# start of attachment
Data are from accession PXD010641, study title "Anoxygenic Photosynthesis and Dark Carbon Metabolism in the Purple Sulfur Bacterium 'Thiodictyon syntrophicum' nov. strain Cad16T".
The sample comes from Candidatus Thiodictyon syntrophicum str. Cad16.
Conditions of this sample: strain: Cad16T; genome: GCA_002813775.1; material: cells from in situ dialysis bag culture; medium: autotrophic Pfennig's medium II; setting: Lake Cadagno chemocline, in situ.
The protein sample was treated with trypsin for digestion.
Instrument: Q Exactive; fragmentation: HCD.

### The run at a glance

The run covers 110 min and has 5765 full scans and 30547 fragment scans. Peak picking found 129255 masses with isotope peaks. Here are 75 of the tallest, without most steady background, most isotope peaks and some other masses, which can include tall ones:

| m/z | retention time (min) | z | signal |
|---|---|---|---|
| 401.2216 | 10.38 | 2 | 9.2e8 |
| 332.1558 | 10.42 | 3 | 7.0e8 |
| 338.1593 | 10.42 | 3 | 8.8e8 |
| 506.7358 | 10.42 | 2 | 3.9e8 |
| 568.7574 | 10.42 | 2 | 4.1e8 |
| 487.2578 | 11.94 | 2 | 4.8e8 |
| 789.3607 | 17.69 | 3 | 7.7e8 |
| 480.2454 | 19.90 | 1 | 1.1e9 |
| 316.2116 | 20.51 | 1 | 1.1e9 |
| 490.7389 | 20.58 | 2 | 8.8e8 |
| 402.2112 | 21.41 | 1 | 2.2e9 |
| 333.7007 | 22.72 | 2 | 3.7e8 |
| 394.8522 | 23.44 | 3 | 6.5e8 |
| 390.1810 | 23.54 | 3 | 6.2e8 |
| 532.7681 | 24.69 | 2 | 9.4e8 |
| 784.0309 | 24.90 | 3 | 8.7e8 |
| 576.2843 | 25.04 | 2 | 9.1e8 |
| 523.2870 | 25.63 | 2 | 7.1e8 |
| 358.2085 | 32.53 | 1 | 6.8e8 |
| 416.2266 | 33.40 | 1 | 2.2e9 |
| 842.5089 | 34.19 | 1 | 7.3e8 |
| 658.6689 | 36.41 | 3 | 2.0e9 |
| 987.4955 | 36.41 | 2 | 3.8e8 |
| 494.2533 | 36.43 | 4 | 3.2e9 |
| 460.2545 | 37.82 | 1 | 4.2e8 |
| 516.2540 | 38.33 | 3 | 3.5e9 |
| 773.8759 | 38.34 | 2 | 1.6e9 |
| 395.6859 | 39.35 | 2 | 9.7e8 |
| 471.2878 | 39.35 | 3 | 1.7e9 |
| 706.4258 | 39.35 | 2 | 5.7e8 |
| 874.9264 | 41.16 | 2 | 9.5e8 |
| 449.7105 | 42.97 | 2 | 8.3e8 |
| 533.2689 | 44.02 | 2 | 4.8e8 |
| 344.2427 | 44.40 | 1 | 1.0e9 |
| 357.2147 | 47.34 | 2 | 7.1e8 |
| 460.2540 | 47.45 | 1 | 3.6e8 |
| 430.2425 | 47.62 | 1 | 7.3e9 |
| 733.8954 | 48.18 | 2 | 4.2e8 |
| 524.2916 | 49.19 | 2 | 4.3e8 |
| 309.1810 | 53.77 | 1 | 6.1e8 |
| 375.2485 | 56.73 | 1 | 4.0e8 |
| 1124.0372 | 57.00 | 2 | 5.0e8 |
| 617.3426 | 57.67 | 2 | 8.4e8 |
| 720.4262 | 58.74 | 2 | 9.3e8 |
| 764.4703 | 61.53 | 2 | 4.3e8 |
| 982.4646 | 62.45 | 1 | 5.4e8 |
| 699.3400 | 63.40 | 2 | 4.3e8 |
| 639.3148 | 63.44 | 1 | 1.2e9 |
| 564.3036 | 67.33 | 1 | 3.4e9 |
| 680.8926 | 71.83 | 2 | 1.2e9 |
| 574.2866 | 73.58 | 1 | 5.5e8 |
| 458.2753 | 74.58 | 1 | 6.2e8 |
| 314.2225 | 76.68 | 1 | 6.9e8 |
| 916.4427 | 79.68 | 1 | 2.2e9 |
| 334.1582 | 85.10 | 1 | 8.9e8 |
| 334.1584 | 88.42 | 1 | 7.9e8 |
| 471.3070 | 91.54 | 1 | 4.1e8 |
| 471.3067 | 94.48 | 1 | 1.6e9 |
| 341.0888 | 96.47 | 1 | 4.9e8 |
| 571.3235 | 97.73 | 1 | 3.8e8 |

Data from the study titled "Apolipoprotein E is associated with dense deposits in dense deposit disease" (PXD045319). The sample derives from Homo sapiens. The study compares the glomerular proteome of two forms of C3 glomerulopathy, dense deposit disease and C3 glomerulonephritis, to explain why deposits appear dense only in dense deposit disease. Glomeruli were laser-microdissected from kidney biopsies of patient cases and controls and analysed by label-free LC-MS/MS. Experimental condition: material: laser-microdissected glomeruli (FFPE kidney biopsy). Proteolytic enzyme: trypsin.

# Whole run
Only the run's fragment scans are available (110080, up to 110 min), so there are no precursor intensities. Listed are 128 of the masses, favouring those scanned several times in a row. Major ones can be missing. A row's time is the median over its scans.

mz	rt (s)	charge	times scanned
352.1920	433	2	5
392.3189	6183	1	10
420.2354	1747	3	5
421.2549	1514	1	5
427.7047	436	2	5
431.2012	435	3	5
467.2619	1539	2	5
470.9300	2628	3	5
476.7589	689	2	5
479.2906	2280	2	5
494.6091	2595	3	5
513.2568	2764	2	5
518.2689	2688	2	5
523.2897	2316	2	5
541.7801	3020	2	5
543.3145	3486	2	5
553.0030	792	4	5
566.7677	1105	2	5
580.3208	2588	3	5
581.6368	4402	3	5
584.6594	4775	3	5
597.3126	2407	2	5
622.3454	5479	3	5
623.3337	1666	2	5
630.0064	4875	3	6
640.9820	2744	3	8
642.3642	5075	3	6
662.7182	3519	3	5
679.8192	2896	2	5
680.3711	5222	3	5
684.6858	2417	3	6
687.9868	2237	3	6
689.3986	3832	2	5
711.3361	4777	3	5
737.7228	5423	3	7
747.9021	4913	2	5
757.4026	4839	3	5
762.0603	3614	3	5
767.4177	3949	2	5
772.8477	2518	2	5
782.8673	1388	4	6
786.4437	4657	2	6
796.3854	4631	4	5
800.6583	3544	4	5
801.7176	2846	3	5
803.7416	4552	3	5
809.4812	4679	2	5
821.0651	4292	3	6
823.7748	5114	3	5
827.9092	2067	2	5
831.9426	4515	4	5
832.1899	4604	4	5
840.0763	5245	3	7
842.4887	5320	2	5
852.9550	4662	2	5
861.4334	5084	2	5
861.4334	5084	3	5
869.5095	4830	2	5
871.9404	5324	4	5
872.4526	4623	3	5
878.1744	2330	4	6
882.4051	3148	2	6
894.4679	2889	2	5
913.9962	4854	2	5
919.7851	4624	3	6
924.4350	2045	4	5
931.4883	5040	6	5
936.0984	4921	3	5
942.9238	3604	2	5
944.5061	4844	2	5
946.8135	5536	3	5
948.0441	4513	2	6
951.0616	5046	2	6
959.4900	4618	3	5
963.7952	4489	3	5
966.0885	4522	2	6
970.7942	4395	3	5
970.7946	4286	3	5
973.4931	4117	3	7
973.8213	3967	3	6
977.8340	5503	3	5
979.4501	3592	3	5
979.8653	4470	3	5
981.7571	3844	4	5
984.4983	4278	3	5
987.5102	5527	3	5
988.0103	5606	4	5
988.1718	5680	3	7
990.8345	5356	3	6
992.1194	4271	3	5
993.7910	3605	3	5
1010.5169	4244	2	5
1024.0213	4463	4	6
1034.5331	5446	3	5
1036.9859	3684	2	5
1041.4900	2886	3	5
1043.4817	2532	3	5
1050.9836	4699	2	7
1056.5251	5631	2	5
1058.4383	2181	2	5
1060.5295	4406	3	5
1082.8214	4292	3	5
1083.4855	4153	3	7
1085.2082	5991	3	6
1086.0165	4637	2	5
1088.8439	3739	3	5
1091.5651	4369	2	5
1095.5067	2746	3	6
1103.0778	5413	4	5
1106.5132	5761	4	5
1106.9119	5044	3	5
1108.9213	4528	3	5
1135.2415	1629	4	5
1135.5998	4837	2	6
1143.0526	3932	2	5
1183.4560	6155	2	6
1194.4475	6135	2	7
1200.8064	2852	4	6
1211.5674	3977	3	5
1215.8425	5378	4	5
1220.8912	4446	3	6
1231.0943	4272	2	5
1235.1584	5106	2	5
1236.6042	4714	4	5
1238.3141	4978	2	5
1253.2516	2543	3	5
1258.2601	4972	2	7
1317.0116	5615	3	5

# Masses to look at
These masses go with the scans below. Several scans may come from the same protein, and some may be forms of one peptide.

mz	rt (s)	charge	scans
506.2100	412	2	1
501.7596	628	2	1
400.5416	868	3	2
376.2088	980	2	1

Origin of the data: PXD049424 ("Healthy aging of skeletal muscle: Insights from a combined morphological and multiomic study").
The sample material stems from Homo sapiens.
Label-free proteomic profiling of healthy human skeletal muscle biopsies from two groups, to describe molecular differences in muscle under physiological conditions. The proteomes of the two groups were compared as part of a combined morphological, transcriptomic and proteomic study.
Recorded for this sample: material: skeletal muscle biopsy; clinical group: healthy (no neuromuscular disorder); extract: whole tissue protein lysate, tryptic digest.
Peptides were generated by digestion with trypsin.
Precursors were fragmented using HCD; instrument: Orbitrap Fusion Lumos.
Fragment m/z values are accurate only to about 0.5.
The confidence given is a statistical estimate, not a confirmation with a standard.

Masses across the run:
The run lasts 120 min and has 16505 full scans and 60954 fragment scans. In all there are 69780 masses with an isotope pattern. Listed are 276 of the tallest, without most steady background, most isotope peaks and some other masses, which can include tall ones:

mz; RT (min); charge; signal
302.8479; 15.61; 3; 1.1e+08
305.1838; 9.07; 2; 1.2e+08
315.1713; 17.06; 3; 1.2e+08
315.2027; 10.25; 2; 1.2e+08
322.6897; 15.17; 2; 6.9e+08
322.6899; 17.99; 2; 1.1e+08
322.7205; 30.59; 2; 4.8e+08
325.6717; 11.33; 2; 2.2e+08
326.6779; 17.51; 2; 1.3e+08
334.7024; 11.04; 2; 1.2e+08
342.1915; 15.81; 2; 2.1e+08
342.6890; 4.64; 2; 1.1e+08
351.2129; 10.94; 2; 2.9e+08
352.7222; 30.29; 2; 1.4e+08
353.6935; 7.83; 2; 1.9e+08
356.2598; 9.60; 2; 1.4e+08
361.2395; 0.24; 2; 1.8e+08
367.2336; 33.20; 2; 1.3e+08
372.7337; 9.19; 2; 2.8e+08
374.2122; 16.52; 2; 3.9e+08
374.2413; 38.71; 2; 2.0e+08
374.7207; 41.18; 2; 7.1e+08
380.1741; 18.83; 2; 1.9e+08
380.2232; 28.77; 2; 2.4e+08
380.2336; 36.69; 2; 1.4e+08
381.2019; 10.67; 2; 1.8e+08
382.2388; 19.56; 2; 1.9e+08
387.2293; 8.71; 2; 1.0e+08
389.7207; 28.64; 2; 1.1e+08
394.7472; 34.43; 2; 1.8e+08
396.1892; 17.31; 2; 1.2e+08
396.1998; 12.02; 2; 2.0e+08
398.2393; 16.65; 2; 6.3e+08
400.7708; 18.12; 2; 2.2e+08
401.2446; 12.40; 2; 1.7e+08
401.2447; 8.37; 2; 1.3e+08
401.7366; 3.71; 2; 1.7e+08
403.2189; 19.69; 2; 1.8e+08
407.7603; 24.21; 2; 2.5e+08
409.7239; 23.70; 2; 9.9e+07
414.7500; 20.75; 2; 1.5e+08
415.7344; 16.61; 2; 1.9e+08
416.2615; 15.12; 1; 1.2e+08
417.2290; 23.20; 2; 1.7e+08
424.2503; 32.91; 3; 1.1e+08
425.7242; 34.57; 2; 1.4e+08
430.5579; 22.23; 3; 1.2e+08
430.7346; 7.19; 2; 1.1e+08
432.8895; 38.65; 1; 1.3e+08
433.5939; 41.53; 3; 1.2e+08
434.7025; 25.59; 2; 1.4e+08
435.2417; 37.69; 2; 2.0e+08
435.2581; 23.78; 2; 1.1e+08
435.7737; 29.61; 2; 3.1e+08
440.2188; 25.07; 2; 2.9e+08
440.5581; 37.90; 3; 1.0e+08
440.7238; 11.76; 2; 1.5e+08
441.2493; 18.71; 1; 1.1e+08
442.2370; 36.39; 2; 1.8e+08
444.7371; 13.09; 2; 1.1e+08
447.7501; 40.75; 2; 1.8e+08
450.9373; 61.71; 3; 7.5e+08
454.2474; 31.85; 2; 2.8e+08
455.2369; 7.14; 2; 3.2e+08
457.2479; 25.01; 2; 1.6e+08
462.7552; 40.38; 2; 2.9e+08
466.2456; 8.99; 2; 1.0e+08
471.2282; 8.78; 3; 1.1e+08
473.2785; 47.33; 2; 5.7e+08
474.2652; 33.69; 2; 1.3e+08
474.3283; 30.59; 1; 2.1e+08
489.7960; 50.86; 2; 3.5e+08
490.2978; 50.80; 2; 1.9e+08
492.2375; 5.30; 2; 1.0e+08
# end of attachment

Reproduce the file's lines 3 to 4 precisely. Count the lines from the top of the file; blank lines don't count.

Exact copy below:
Conditions of this sample: strain: Cad16T; genome: GCA_002813775.1; material: cells from in situ dialysis bag culture; medium: autotrophic Pfennig's medium II; setting: Lake Cadagno chemocline, in situ.
The protein sample was treated with trypsin for digestion.